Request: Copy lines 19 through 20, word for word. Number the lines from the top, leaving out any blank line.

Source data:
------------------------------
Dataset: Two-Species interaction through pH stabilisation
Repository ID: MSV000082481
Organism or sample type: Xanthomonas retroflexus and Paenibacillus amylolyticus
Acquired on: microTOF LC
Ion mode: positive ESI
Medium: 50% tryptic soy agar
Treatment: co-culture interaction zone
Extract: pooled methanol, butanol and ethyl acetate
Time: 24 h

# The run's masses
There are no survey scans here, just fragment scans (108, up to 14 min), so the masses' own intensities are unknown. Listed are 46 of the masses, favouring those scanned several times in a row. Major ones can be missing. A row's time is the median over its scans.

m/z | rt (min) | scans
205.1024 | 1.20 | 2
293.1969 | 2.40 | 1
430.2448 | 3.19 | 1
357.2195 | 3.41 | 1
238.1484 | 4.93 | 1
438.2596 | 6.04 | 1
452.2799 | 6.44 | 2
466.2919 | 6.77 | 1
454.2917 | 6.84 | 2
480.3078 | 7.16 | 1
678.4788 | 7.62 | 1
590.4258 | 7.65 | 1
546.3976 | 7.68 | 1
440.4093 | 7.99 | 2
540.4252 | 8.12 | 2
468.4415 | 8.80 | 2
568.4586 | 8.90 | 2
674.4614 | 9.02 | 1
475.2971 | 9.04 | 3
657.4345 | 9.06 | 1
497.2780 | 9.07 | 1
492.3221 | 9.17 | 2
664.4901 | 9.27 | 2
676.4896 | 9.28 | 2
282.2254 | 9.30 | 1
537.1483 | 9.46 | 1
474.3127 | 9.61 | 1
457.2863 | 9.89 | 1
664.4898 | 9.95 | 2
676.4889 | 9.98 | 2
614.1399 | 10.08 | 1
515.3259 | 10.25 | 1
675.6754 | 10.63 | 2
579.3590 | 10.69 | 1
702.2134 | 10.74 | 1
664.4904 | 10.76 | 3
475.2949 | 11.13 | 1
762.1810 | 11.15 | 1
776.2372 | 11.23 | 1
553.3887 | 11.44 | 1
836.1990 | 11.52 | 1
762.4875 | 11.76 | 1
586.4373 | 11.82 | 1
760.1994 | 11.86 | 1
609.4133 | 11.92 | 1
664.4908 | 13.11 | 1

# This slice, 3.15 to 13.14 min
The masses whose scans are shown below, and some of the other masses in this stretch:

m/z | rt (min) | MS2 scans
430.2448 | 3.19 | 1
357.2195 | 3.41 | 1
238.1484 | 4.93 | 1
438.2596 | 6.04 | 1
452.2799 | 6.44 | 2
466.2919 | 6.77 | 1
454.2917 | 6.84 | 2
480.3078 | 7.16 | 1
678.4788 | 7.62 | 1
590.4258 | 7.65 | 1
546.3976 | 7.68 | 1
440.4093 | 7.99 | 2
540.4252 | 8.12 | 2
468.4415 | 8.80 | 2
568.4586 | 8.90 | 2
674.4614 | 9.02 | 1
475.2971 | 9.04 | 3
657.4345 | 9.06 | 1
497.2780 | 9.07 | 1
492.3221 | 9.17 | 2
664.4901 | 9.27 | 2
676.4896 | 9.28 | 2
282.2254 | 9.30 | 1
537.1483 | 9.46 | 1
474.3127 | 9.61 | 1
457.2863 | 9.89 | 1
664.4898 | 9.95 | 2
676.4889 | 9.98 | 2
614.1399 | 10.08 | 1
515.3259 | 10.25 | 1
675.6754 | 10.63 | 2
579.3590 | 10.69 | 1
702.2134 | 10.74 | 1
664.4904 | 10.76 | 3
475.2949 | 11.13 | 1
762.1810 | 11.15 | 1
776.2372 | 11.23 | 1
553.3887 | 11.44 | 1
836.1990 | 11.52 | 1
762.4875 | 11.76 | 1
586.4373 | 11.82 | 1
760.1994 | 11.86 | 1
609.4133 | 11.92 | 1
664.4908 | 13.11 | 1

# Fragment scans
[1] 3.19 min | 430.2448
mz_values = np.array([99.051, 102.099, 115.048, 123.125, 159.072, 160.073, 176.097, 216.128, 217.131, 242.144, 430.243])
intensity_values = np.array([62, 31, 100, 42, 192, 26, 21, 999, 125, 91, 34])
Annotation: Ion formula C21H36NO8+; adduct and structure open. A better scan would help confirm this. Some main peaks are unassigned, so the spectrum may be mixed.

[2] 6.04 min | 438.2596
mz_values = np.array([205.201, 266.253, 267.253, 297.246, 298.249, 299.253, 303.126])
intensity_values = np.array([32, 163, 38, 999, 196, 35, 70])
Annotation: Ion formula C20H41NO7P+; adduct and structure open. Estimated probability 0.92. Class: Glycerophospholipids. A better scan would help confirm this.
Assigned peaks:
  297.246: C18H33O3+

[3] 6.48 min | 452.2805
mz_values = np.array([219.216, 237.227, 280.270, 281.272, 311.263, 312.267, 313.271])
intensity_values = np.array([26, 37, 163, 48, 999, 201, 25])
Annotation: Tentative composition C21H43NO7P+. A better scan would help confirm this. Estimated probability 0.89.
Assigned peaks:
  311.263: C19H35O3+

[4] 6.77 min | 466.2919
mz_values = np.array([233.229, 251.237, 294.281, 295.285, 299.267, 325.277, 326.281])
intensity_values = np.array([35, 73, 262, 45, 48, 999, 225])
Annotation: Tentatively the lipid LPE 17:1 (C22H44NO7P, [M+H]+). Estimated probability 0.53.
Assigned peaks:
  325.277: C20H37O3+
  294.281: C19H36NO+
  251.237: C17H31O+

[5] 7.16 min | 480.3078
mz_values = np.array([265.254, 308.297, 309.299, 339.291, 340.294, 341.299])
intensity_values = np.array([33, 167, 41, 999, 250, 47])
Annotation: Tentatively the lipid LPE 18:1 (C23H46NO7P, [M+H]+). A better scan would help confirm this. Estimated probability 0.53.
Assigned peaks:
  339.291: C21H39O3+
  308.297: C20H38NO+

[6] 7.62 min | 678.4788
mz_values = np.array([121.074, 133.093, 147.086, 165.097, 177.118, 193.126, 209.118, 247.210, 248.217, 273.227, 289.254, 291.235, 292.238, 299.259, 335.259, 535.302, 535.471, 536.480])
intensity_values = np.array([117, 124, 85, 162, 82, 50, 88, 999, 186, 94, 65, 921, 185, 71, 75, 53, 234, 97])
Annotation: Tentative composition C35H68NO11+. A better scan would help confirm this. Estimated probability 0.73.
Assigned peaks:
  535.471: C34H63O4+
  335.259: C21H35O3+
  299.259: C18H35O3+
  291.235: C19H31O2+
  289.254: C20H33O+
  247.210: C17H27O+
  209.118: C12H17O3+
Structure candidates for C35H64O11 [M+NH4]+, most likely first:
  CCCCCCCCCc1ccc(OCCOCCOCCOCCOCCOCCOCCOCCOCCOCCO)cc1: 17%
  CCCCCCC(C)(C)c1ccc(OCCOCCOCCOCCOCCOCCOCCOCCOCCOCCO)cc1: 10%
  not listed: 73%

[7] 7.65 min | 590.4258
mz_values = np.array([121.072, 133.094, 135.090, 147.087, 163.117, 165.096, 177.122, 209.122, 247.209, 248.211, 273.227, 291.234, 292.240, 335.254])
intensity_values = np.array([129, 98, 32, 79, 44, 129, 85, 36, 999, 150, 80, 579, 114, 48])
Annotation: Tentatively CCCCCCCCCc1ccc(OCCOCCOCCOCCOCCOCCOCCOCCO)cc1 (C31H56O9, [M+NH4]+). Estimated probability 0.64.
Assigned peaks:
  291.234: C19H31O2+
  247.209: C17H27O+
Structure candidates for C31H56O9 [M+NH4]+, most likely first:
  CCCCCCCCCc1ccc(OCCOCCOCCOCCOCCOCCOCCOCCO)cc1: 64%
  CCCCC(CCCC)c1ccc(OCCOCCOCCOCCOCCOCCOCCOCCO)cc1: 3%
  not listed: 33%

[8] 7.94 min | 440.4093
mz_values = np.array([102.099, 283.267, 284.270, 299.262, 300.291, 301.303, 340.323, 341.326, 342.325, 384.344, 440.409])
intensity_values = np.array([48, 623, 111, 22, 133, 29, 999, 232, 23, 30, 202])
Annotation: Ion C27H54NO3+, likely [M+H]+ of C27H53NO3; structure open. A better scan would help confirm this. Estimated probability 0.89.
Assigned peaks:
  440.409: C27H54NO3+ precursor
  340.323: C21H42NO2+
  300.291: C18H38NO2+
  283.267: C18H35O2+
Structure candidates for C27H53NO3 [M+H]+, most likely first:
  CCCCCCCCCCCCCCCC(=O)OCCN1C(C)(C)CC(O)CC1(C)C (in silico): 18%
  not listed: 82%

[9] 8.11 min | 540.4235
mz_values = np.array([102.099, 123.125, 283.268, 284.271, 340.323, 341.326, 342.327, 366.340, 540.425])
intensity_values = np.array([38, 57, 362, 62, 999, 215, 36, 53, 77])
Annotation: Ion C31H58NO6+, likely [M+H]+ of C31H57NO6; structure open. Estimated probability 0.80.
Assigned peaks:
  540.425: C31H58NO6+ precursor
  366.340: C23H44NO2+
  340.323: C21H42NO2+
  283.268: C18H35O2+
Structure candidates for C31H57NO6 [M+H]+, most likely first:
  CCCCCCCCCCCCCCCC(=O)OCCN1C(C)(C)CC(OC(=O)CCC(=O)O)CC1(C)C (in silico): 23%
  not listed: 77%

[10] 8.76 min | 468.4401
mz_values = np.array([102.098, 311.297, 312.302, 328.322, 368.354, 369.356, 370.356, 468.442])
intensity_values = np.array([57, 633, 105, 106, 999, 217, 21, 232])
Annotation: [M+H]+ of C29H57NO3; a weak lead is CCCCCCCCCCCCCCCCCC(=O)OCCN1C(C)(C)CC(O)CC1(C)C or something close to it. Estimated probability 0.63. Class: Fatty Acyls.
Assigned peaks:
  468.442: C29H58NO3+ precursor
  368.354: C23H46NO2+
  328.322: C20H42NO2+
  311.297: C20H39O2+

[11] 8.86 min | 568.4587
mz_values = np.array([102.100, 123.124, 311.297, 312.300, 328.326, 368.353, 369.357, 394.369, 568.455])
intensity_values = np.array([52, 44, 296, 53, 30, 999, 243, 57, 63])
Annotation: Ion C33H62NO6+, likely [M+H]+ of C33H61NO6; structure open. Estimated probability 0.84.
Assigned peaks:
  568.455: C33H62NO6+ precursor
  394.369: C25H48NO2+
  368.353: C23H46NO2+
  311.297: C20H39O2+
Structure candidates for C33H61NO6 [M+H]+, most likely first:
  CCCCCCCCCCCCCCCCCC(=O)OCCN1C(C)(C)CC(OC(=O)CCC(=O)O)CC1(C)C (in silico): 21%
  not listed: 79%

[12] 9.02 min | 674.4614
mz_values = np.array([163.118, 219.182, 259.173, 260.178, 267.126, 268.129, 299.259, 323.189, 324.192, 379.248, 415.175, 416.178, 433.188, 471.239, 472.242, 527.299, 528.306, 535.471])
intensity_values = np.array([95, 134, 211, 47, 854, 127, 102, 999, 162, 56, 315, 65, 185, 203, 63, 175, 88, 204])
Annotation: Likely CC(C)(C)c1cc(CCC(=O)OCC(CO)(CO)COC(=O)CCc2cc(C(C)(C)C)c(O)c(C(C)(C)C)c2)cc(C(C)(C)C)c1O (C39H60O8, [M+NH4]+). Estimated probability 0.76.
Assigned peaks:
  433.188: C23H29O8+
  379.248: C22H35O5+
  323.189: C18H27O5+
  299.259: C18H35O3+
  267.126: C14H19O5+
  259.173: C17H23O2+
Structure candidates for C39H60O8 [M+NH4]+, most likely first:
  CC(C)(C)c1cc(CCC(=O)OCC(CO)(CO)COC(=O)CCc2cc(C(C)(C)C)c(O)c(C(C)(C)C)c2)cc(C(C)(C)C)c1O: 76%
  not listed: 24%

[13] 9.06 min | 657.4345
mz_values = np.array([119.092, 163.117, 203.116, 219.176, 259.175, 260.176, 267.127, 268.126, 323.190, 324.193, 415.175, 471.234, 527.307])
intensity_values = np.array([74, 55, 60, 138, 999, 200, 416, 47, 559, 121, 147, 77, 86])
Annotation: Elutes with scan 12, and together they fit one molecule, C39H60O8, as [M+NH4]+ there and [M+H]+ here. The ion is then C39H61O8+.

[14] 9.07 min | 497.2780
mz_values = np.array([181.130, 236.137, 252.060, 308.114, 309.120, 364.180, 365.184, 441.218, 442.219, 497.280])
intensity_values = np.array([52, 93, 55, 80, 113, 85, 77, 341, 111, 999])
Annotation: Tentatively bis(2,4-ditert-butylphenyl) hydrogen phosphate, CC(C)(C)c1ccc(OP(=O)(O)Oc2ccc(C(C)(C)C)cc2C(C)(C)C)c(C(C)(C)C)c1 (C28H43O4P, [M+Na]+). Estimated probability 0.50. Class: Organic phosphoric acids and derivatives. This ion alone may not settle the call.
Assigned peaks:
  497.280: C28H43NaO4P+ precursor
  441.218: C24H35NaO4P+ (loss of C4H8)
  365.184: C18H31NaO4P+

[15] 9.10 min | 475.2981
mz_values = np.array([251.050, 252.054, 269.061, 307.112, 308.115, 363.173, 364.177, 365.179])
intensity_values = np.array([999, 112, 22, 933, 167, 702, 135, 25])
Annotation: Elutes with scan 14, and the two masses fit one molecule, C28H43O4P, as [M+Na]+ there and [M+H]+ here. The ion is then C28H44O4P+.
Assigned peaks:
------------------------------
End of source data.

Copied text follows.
452.2799 | 6.44 | 2
466.2919 | 6.77 | 1